[PATCH] RFC: i915: Drop relocation support on Gen12+
joonas.lahtinen at linux.intel.com
Fri May 8 05:58:08 UTC 2020
Quoting Dave Airlie (2020-05-07 21:27:27)
> On Fri, 8 May 2020 at 01:44, Chris Wilson <chris at chris-wilson.co.uk> wrote:
> > Quoting Jason Ekstrand (2020-05-07 16:36:00)
> > > The Vulkan driver in Mesa for Intel hardware never uses relocations if
> > > it's running on a version of i915 that supports at least softpin which
> > > all versions of i915 supporting Gen12 do. On the OpenGL side, Gen12 is
> > > only supported by iris which never uses relocations. The older i965
> > > driver in Mesa does use relocations but it only supports Intel hardware
> > > through Gen11 and has been deprecated for all hardware Gen9+. The entire
> > > relocation UAPI and related infrastructure, therefore, doesn't have any
> > > open-source userspace consumer starting with Gen12.
> > >
> > > Rejecting relocations starting with Gen12 has the benefit that we don't
> > > have to bother supporting it on platforms with local memory. Given how
> > > much CPU touching of memory is required for relocations, not having to
> > > do so on platforms where not all memory is directly CPU-accessible
> > > carries significant advantages.
> > You are not supplying them, the kernel is not checking them [as they
> > don't exist], so there is no material benefit. The only question is
> > maintainability.
> > How confident are you that you will never use them and rewrite the
> > media-driver? The code exists, will be tested, and can just as easily
> > expire with the rest of execbuffer2.
> From an upstream POV I say hell yes, if the hw isn't generally available yet,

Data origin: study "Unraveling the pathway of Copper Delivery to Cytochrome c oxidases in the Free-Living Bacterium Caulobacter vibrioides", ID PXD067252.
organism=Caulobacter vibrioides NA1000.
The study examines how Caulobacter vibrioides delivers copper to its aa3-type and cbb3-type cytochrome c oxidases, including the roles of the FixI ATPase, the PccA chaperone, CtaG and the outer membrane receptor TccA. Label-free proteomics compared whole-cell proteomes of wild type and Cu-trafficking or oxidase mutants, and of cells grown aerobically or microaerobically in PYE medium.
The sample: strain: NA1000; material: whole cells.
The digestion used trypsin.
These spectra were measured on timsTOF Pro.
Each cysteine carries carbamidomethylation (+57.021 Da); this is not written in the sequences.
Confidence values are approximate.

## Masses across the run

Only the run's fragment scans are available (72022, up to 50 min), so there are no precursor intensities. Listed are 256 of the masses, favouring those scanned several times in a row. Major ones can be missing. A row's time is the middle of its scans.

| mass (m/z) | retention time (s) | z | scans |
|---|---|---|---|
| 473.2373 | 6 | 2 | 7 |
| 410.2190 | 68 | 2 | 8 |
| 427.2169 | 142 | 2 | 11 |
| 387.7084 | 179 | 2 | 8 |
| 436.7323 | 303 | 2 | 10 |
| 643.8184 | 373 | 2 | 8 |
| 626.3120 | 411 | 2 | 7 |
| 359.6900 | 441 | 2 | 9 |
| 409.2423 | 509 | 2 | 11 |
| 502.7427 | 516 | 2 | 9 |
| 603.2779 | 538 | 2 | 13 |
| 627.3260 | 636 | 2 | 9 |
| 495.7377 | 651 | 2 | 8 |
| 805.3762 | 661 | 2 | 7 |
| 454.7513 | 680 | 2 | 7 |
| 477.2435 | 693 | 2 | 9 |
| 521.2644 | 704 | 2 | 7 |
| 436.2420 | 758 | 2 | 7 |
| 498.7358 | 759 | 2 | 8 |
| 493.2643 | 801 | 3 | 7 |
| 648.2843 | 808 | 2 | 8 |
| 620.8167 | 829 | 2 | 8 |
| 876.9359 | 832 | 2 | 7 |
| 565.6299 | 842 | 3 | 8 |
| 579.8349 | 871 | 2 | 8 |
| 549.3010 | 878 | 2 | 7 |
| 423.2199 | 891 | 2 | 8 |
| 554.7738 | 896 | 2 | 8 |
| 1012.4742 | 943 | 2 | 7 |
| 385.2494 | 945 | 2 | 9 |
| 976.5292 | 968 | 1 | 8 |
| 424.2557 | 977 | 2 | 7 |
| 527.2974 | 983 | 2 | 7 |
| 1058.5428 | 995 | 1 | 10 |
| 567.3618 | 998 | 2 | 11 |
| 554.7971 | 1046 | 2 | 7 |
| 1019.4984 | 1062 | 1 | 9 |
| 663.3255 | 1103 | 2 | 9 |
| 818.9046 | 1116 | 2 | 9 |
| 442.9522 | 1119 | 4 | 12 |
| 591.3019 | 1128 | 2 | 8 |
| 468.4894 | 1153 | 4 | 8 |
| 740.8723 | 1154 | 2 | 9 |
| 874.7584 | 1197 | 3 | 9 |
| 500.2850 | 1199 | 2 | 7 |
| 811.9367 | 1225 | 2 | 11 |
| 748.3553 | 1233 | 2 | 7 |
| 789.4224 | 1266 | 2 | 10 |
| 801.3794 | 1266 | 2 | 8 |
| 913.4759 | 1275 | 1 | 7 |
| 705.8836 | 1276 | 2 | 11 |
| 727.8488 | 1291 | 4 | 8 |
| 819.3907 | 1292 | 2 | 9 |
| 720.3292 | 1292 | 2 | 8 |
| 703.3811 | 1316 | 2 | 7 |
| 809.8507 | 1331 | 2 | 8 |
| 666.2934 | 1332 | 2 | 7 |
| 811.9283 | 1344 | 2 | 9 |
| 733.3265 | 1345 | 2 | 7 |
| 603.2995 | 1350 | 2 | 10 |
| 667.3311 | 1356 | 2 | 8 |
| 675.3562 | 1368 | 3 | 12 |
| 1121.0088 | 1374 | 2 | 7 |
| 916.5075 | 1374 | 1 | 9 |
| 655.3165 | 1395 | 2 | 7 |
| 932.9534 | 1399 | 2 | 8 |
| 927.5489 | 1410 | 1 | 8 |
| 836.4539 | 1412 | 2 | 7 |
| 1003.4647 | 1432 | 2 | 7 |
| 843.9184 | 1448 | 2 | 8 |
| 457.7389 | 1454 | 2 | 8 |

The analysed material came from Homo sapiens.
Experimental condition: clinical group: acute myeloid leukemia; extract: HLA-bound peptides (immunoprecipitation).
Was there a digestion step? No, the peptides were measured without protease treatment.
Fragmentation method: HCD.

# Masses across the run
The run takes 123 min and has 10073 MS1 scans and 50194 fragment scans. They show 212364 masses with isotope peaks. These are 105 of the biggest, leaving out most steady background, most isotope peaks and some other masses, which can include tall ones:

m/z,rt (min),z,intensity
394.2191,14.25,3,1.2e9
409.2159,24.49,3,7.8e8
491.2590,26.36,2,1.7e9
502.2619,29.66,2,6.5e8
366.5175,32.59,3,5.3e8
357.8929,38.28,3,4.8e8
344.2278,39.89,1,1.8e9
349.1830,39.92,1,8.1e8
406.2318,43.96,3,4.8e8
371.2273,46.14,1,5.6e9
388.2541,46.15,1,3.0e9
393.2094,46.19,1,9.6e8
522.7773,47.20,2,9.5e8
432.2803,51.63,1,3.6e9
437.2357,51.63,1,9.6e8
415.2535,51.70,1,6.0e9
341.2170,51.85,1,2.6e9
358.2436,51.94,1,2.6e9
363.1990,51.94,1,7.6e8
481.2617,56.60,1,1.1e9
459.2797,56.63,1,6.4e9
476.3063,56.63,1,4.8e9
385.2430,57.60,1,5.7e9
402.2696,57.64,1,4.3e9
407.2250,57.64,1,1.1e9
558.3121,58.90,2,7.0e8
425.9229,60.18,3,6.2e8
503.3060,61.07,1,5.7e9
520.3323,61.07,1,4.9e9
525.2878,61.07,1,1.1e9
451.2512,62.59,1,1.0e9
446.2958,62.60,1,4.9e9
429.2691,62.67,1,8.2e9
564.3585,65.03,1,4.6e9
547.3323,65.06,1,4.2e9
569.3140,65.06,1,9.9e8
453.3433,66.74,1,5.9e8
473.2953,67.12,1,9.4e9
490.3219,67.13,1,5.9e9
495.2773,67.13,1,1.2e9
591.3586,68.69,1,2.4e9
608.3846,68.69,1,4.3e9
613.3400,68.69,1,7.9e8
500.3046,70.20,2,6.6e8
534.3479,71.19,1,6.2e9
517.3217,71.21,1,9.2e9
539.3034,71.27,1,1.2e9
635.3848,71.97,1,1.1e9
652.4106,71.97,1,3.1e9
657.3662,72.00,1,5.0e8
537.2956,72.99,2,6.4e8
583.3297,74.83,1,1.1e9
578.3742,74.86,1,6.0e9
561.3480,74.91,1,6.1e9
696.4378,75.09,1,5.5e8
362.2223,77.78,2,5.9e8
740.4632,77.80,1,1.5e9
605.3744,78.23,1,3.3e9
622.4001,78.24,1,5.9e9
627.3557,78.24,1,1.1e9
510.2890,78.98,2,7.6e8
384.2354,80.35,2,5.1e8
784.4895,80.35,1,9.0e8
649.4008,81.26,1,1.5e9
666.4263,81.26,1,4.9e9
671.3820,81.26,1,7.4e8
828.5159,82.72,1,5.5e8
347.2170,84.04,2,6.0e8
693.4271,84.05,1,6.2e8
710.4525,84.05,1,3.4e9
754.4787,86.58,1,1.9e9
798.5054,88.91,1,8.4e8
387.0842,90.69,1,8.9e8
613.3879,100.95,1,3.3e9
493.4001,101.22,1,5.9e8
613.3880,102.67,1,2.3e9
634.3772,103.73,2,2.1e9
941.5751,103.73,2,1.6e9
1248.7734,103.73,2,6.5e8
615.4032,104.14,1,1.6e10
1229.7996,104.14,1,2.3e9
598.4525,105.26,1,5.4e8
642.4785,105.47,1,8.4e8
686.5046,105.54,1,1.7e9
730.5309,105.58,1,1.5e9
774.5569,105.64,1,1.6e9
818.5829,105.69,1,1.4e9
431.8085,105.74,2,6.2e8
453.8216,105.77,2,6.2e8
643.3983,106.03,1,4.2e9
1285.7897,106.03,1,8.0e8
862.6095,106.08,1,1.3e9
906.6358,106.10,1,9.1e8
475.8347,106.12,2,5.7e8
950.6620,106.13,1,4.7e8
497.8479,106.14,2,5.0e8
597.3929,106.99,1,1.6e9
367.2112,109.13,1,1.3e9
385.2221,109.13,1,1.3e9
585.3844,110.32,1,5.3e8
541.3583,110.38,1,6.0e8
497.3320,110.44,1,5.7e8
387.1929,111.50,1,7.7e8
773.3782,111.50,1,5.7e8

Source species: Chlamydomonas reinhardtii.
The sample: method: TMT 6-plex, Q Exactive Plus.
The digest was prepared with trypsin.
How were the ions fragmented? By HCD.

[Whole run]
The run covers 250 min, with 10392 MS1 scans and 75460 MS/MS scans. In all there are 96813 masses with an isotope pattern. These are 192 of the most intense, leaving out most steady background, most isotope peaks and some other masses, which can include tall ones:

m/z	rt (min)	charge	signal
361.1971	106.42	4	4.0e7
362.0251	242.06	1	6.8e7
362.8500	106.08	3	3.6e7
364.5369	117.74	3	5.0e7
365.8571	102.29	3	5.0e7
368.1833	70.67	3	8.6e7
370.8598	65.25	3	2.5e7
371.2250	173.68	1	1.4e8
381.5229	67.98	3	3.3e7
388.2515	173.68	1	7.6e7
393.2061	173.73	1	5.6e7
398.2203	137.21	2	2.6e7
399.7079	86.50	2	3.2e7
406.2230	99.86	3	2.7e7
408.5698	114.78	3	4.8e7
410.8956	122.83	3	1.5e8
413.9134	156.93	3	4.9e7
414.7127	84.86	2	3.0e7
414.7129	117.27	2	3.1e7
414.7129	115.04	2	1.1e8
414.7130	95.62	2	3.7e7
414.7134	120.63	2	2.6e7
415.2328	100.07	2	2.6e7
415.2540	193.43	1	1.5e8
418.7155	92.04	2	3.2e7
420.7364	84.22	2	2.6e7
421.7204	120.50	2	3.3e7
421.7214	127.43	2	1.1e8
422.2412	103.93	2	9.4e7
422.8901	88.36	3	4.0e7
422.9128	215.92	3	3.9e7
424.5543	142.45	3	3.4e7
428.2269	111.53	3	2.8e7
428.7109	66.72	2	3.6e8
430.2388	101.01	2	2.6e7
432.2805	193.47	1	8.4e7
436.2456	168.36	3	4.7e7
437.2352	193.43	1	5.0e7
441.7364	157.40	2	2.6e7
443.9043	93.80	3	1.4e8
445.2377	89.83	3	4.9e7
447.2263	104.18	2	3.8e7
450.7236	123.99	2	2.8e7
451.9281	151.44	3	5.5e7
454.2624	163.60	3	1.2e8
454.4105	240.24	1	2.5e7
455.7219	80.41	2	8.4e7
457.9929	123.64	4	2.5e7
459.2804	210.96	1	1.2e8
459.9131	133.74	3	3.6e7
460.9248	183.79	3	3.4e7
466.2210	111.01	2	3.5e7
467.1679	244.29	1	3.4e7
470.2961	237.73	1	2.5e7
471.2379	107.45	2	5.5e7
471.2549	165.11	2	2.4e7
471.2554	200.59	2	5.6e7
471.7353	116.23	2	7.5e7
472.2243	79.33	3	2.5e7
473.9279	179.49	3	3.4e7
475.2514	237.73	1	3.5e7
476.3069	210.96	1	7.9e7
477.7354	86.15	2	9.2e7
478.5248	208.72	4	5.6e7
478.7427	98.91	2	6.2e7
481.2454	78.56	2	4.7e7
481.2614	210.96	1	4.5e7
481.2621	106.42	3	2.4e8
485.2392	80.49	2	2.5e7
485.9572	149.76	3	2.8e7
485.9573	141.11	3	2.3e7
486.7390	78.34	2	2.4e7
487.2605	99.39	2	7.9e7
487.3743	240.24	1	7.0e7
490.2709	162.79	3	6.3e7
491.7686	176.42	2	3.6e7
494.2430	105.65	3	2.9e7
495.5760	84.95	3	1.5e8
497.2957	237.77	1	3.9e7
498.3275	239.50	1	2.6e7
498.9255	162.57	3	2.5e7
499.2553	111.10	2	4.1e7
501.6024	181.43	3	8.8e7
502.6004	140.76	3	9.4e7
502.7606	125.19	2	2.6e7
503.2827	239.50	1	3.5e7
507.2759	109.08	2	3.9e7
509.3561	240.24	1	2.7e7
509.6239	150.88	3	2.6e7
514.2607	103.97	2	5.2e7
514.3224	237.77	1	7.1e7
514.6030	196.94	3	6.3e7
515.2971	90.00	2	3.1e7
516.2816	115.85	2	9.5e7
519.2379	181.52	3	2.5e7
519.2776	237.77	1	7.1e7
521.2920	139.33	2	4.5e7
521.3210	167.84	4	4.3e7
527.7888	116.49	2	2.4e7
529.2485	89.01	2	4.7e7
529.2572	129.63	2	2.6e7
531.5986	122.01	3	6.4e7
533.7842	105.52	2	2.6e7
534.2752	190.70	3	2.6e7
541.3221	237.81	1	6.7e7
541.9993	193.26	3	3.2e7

> and the media-driver/intel-compute-runtime people are warned in advance,
> I'm all in on ripping it out for new GENs.
There have been discussions with our media driver team about eliminating
any relocations, but today they are still being used. They have started
partially using soft-pinning, which is a great first step to that
The compute driver does not rely on relocations, they use soft-pinning
everywhere and explicitly manage the address space.
Be assured that I'm also in favor of eliminating relocations (just like
execbuffer2, userptr and couple other things), just that we still need
to have a functional stack before they can be dropped for new hardware.
Like Chris mentioned, enough optimization have been put in the code so
that there is zero impact from the relocations to the exclusively
soft-pinning drivers. So the sole benefit would be being able to drop
the relocations code in the future when the Gen11 hardware has gone
exctinct and that is a worthy goal, too.
But for now the feature is still needed for Gen12, so forcefully
disabling it is untimely.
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